President Obama vetoed the Republican-backed repeal of his signature health-care reform Friday, following through on a pledge to beat back any threat to the centerpiece of his domestic legacy.
“Rather than refighting old political battles by once again voting to repeal basic protections that provide security for the middle class, Members of Congress should be working together to grow the economy, strengthen middle-class families, and create new jobs,” Obama said in a message to Congress. “Because of the harm this bill would cause to the health and financial security of millions of Americans, it has earned my veto.”
The bill, which also blocks federal funding for Planned Parenthood, passed the House on Wednesday 240 to 181, with only four members crossing party lines. The Senate passed the bill 52 to 47 last month.
Neither margin is large enough to override Obama’s veto, but Republicans say the fact that they were able to find a path around a Democratic filibuster in the Senate and pass the repeal bill gives them momentum going into the 2016 presidential race.
House Speaker Paul D. Ryan (R-Wis.) said Friday that it was “no surprise that someone named Obama vetoed a bill repealing Obamacare.” But he said the House will hold a vote to override the veto regardless, “taking this process all the way to the end under the Constitution.”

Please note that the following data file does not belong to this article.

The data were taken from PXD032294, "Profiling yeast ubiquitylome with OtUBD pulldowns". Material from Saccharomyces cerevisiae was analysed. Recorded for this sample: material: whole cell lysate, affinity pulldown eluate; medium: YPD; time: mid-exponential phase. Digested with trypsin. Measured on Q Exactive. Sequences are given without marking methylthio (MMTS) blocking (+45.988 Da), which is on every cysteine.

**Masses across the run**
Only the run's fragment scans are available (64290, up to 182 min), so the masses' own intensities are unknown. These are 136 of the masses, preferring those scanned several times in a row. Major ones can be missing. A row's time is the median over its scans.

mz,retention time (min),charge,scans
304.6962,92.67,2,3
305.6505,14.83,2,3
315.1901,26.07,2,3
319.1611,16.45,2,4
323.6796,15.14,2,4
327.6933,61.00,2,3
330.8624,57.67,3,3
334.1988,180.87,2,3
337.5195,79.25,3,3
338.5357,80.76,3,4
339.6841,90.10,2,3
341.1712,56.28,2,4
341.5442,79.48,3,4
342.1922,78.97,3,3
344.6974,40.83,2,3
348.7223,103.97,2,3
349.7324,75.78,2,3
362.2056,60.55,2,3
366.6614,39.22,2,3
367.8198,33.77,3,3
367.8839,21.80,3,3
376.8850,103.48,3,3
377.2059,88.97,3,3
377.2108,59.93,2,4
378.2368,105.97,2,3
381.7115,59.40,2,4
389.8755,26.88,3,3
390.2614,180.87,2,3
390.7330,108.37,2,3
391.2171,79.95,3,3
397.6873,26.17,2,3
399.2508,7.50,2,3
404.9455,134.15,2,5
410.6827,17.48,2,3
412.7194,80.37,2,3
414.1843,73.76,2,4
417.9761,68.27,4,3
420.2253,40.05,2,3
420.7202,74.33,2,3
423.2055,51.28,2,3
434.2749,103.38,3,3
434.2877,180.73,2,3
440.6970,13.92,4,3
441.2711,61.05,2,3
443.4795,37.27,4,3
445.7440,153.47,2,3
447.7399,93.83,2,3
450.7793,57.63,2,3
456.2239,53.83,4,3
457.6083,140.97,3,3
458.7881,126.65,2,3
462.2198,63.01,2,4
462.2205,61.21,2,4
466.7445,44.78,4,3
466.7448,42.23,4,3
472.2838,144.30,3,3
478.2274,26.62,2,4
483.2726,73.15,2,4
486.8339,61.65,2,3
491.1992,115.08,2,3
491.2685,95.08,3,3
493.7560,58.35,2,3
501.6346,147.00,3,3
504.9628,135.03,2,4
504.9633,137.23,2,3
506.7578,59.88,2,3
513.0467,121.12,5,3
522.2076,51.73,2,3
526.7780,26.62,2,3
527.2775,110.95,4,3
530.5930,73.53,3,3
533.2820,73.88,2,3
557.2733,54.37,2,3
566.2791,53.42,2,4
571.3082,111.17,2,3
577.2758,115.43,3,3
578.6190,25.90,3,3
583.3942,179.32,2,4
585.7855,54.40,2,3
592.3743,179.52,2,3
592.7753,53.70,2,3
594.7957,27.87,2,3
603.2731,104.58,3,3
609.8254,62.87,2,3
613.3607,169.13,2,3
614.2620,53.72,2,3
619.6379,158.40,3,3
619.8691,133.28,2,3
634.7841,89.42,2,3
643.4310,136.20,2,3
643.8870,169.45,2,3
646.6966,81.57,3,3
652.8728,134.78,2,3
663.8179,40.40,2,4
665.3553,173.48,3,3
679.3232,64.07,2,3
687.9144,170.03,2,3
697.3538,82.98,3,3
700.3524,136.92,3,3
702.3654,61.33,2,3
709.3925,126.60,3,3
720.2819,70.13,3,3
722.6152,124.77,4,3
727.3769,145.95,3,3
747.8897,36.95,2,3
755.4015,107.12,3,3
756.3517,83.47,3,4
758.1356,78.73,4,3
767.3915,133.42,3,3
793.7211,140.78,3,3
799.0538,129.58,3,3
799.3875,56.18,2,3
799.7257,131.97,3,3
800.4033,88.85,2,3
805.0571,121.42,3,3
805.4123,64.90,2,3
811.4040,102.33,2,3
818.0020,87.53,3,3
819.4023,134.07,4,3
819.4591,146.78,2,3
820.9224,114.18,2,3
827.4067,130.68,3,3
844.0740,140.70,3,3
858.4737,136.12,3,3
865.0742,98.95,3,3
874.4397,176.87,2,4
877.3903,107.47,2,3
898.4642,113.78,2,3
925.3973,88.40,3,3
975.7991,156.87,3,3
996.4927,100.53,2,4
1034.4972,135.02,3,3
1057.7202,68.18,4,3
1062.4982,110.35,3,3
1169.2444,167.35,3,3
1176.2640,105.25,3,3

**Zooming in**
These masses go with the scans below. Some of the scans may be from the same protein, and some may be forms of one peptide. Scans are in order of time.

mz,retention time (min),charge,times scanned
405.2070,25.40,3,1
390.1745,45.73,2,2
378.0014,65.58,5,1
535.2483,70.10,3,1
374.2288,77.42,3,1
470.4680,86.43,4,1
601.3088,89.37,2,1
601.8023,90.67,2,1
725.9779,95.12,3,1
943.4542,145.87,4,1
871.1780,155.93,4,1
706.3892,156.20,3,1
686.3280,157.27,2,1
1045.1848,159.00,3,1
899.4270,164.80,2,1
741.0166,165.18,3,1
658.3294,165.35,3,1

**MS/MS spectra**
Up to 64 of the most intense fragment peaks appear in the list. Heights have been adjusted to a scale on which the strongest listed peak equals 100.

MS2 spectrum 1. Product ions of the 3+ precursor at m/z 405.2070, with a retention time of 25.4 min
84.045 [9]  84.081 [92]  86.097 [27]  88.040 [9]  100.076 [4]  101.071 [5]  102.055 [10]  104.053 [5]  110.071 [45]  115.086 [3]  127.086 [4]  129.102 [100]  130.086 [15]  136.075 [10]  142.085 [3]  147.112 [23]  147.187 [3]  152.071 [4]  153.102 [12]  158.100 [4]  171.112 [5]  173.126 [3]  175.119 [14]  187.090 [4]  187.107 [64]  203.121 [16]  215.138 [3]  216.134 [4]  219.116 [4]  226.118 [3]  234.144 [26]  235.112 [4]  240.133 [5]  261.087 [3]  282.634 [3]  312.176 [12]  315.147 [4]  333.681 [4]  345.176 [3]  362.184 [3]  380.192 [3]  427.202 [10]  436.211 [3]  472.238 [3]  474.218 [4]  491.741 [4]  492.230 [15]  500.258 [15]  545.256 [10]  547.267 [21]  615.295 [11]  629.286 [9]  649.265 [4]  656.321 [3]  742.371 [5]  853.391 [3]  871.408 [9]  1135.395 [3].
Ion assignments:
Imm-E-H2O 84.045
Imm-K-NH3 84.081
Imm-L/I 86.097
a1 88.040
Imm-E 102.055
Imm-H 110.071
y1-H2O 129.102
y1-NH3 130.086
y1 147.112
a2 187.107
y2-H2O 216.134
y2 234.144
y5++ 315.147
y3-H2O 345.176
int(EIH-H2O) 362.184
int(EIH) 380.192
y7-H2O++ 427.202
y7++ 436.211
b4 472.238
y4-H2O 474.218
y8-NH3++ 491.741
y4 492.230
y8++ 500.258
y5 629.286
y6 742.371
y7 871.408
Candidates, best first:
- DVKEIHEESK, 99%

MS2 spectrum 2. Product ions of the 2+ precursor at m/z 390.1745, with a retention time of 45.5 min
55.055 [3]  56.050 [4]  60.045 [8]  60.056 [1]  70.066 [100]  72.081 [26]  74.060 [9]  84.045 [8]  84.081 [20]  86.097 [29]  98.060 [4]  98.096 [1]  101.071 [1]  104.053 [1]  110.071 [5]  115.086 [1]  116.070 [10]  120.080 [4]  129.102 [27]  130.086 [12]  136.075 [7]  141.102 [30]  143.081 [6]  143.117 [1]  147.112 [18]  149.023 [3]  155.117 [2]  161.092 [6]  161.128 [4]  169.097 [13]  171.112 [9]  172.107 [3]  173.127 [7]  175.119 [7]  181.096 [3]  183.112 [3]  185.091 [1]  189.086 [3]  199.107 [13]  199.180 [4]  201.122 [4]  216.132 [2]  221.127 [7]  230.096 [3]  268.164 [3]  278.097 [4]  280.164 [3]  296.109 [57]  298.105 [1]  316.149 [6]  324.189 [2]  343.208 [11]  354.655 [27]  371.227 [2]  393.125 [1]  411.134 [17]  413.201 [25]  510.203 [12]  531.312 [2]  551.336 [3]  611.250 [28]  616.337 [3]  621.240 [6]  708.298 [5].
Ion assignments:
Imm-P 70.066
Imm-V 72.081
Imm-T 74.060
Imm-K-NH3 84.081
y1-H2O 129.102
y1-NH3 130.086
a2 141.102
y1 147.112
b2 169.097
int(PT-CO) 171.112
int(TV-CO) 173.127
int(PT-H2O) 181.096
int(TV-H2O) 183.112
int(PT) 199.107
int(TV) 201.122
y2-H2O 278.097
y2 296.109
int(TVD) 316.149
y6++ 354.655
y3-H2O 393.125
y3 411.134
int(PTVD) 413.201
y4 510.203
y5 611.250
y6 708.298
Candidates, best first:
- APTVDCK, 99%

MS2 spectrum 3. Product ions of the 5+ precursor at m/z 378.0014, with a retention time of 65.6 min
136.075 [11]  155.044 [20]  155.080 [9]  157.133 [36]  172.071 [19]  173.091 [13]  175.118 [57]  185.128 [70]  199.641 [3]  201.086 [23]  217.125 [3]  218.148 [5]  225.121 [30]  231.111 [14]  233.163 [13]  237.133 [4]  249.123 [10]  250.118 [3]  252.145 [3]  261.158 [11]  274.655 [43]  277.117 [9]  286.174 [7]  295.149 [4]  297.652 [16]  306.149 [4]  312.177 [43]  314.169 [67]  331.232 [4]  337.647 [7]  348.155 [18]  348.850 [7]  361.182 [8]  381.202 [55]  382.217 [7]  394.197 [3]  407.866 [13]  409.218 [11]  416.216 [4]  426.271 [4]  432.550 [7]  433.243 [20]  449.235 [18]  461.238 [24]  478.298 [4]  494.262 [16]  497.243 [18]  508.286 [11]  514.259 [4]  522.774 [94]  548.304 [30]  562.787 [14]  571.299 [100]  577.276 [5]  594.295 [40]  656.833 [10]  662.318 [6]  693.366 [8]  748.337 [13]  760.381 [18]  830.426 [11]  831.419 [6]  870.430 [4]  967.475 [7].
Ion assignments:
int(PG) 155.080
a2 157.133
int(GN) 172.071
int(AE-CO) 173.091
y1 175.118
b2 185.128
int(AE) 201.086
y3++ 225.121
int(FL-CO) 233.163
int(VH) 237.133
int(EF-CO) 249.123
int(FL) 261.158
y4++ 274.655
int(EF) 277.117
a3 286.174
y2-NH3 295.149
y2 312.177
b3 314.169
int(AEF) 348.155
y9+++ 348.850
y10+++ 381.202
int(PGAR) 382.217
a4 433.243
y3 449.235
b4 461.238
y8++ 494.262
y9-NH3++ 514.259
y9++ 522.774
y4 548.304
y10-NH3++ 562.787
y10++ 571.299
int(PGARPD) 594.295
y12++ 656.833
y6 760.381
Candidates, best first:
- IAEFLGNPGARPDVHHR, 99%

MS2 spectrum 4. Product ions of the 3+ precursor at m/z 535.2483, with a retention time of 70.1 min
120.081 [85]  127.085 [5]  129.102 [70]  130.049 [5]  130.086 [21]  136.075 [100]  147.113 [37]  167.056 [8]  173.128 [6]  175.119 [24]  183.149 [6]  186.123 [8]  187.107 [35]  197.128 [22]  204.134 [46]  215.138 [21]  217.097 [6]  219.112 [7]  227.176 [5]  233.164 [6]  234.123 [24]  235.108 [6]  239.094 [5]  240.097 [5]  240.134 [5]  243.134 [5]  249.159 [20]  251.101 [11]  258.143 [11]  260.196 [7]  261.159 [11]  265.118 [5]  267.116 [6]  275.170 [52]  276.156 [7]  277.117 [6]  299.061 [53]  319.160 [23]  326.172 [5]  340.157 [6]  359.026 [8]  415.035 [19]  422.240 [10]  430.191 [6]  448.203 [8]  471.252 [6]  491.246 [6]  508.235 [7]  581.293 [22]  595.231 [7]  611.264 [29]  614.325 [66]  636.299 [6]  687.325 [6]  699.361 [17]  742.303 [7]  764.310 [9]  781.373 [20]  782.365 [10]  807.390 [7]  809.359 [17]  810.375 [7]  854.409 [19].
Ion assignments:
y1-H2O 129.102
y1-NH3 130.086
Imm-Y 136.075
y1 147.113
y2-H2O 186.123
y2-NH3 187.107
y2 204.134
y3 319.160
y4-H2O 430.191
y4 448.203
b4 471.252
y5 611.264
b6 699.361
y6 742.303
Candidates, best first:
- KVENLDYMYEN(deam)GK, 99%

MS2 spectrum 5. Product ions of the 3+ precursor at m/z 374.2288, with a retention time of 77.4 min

Ryan signed the bill in a Capitol ceremony Thursday, surrounded by dozens of fellow GOP lawmakers. “If there is one story that is being told here today, it is this: the idea that Obamacare is the law of the land for a long time is a myth,” he said. “We will see this law either collapse under its own weight, or we will see this law, in the next session of Congress as we’re proving here today, be repealed and signed and replaced by a Republican president.”
The veto is the sixth Obama has delivered since Republicans took control of the Senate last January. Previous measures that have garnered Obama vetoes include bills to approve the construction of the Keystone XL pipeline, to override regulations governing union elections and to regulate carbon emissions from coal-fired power plants.
Numerous other GOP-backed bills have failed in the Senate, where Democrats hold enough votes to filibuster any bill they are unified in opposing. To pass the Obamacare repeal bill, Republican lawmakers used the complex budget procedure known as reconciliation to avoid a filibuster in this case — the same procedure Democrats used to pass the bill in 2009 when they held both the House and the Senate.